Ever wonder which movies inspire your favorite bands or how filmmakers work with artists to compile your favorite soundtracks? Sound to Screen is a regular feature that explores where film and music intersect. This time, Roy Ivy is heading back to the ’80s to reunite with Jonathan Demme, Jeff Daniels, and Melanie Griffith.
There are 49 songs used in Jonathan Demme’s 1986 romper of a love story/road movie/yuppie detonator. They practically storyboard every scene, grooving the road for us passengers as it cruises though the giddy intrigue of its boy-meets-aloof-girl first half and then floors it into the holy-shit caboose of boy-meets-Ray Liotta. It’s a mad mash of reggae, dub (the good shit, not the wubba), salsa, Latin, rock, and new wave that makes you feel impulsive, horny, stoned, terrified, brave, hungover, and unapologetically criminal. But it doesn’t just steer the viewers and glue the scenes; it carries the characters across many unforeseeable arches. It takes the stick out of Jeff Daniels’ ass. It makes you want to live in Melanie Griffith’s ass. It makes you wonder just how great Jonathan Demme is in the sack. The soundtrack is, indeed, something wild.
But ignore the tremendous letdown of the official soundtrack album. Out of those 49 songs, it pulls only 10 (and some of the least memorable ones at that). Just play the movie again. It’s like putting on a great compilation record of stuff you’ll probably never have time to compile yourself. And if you ever meet anyone whose record collection contains every artist used in the film, they’ll be too cool to sleep with you, and they’re probably David Byrne.
There are some movies you just don’t want to spoil, even if they’re nearly 30 years old. And when it comes to a movie as genuinely surprising as Something Wild, the less said, the better. If you’ve seen it, you love it. If you haven’t, you better. But even extolling upon its soundtrack could risk wrecking some of its magic, so we’ll lead up to and zero in on a musical moment that encapsulates the film and gives it a foot to pivot on. Four great songs (that didn’t make the damn soundtrack) by one great band: The Feelies.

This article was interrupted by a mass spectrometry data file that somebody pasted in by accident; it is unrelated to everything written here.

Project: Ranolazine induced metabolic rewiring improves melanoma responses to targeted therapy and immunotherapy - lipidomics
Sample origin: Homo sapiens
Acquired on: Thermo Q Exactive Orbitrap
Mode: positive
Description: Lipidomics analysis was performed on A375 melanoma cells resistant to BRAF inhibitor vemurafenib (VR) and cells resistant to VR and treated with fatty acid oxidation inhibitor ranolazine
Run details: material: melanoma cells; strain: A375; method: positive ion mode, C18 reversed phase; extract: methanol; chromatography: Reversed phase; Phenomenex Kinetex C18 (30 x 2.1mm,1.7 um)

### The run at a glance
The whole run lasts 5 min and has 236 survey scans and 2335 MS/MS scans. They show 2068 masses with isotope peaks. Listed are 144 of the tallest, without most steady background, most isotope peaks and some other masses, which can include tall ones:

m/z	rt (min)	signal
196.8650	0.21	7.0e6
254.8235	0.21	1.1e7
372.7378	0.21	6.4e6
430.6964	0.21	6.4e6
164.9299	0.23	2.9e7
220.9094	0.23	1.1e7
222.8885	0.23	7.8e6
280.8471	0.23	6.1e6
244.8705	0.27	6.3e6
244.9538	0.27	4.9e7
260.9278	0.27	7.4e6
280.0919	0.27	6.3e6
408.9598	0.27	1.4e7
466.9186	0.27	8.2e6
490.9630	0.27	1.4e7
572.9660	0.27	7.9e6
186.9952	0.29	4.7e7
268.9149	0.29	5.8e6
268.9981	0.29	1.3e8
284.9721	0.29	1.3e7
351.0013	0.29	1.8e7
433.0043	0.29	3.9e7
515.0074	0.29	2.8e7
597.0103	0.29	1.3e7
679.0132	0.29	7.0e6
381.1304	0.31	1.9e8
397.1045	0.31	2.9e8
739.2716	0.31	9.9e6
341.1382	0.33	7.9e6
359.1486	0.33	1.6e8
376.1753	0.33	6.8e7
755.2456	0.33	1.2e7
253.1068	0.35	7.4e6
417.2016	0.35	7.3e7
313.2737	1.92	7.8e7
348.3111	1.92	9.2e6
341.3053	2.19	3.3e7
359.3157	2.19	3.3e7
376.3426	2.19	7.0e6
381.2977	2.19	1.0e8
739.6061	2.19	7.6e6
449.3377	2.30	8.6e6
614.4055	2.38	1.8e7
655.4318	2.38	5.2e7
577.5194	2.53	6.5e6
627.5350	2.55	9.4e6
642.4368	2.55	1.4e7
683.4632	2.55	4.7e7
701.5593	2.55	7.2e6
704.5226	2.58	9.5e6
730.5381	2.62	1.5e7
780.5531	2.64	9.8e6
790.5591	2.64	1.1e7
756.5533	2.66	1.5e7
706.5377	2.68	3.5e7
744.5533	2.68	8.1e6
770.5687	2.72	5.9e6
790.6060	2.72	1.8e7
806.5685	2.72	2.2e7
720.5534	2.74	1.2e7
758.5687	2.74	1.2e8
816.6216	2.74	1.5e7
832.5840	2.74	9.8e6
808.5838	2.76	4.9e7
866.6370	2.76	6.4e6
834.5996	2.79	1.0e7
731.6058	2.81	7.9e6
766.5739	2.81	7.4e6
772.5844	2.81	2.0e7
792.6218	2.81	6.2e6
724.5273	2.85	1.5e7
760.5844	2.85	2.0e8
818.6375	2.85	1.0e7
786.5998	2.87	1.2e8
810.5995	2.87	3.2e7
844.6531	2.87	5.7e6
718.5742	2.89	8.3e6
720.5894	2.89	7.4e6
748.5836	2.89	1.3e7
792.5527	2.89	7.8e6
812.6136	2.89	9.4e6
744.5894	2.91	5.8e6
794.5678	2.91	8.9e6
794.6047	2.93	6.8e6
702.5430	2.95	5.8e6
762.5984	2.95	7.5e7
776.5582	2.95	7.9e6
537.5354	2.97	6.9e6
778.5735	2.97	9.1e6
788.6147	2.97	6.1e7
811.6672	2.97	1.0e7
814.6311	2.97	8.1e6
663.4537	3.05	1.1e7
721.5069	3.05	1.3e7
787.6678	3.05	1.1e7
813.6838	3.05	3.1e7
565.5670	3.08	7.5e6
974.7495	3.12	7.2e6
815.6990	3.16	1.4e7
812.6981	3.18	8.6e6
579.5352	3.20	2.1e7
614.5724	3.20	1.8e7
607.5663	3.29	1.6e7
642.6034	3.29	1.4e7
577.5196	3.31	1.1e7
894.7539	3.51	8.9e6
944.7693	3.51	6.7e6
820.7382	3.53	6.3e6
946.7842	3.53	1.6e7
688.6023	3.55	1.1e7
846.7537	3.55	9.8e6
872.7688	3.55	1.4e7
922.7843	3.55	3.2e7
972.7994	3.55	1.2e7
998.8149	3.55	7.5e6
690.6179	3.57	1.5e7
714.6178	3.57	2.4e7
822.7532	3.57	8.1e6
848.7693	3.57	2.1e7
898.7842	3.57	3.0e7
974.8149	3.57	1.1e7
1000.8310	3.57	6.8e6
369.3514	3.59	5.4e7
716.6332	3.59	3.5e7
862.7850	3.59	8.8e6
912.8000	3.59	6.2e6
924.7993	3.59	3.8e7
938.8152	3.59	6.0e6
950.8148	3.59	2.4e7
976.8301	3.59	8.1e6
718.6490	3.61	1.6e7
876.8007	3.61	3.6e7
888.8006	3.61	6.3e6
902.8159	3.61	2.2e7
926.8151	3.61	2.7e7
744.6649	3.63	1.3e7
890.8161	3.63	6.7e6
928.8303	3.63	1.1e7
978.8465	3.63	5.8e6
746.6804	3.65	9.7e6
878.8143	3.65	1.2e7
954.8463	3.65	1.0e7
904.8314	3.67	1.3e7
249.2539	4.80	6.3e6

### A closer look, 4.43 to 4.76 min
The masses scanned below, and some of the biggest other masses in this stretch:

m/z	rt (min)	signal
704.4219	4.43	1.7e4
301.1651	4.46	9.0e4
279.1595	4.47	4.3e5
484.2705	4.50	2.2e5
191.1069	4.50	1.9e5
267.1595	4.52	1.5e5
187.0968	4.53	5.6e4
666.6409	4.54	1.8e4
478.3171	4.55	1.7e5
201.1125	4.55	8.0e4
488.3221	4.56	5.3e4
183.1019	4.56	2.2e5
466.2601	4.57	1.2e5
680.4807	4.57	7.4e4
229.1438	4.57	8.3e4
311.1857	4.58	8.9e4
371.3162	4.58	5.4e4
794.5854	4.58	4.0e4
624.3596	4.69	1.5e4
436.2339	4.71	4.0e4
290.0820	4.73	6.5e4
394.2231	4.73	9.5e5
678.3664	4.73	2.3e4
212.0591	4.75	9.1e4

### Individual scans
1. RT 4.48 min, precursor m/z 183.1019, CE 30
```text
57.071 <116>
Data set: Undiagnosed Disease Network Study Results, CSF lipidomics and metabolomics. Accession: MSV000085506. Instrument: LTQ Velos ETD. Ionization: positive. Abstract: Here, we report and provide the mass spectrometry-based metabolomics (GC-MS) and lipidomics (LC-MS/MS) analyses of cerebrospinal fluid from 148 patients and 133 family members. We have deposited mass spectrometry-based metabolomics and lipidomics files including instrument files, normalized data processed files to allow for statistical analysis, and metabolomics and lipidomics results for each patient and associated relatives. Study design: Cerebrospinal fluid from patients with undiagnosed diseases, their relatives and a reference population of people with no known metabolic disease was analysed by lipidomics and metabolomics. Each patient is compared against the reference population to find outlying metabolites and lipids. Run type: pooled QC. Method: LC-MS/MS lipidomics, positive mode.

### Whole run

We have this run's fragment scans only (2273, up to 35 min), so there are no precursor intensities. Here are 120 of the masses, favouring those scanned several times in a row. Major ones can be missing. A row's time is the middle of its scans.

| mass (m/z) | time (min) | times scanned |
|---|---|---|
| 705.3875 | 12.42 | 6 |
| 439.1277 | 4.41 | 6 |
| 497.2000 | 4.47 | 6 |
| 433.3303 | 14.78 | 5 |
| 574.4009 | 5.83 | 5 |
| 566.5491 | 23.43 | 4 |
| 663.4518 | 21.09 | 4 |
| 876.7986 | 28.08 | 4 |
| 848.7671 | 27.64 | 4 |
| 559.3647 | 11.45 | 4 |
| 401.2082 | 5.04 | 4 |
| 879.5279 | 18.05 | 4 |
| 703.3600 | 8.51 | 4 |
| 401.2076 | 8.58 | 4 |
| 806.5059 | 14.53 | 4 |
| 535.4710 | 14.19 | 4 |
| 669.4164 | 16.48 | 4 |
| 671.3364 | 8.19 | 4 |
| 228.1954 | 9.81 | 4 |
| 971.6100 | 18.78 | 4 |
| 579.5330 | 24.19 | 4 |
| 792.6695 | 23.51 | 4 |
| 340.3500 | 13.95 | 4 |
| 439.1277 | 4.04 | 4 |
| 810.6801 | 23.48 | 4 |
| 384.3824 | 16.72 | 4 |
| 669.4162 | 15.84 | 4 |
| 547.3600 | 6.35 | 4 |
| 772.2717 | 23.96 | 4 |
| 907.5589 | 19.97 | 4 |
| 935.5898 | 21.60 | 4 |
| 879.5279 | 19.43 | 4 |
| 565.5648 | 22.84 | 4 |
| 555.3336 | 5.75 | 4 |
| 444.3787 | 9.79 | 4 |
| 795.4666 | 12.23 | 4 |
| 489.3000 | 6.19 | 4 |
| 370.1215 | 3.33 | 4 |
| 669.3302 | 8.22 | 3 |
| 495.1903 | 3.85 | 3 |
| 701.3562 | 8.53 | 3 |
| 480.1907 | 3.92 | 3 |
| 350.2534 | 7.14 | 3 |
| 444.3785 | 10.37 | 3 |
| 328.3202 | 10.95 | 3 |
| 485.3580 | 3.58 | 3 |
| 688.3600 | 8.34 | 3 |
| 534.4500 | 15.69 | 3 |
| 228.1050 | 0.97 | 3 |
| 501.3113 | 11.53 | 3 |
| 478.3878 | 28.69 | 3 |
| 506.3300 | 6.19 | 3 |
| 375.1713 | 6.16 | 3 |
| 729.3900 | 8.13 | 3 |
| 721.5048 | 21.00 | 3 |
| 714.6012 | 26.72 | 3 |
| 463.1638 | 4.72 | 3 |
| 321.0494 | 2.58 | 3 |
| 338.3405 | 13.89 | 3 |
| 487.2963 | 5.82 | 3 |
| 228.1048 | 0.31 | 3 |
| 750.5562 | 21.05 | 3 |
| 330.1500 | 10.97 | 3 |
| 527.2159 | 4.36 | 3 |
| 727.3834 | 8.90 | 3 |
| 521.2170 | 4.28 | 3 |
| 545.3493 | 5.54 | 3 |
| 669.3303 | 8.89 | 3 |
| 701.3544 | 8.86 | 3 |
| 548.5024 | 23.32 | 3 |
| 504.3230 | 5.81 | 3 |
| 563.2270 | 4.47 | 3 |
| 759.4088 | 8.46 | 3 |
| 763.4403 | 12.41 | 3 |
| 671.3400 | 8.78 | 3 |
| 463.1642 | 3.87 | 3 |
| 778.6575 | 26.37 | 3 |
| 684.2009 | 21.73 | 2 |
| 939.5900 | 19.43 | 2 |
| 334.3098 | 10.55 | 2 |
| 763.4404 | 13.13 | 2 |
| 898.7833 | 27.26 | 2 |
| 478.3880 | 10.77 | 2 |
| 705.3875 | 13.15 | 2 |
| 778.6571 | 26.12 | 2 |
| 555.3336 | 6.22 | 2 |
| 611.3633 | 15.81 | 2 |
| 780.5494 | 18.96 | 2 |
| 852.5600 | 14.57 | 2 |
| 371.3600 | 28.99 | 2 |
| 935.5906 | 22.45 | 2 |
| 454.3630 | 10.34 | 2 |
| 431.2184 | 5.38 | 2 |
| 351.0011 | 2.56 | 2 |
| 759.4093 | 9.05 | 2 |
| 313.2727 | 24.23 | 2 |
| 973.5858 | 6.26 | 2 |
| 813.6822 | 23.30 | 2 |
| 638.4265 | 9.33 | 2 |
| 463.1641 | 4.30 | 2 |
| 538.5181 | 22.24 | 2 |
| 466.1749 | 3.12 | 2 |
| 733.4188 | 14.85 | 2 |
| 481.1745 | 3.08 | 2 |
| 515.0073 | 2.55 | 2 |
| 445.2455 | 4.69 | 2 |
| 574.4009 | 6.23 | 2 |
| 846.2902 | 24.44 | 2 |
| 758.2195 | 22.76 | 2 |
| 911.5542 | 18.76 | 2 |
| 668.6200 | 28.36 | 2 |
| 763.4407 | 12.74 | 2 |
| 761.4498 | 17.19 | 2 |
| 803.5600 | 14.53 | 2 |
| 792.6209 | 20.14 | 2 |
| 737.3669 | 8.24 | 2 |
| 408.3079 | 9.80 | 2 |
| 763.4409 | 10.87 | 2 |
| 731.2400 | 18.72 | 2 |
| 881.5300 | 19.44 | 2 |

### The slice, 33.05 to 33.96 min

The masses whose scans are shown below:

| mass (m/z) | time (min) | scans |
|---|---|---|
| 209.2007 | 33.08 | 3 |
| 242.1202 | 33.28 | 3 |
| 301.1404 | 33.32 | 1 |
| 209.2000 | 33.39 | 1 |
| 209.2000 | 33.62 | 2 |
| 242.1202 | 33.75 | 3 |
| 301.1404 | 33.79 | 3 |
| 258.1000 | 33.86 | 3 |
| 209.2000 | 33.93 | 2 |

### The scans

A careful recap: Charles Driggs (Jeff Daniels) is a milquetoast Manhattan businessman who’s just landed a job as vice president at his tax consulting firm, because he’s so milquetoast. But there’s pent-up rebellion brewing in our future McAvoy, which he unleashes by dining and dashing in the first scene of the film. That’s when he meets Lulu (Melanie Griffith, never more alluring. Ever), a bob-haired sexpot decked out in African jewelry who caught him skipping the check, endures his weak excuse, and senses that beneath his crackery veneer, Charles is a “closet rebel.” She offers him a ride back to his office, but essentially man-naps him for a road trip that leads to her hometown, where she introduces Charles as her husband to appease her sweet ol’ mom. Because most moms hope you wind up with Jeff Daniels. Along the way, there’s mirth, mystery, drunkenness, Charles Napier as an angry chef, and kinky sex that’s actually sexy (set to Fabulous Five’s “Ooh! Waah!”, which sounds like a penis made of weed burning inside a weed vagina … and it’s not on the damn soundtrack album), and it’s loosening up the typically rigid Charles. He even goes by Charlie now. And Charlie is now gleaming from playing hooky from his stale job and staler life, relishing his new role as the pretend-hubby of the free-spirited, mercurial mystery girl he’s quickly falling for who only recently took the handcuffs off.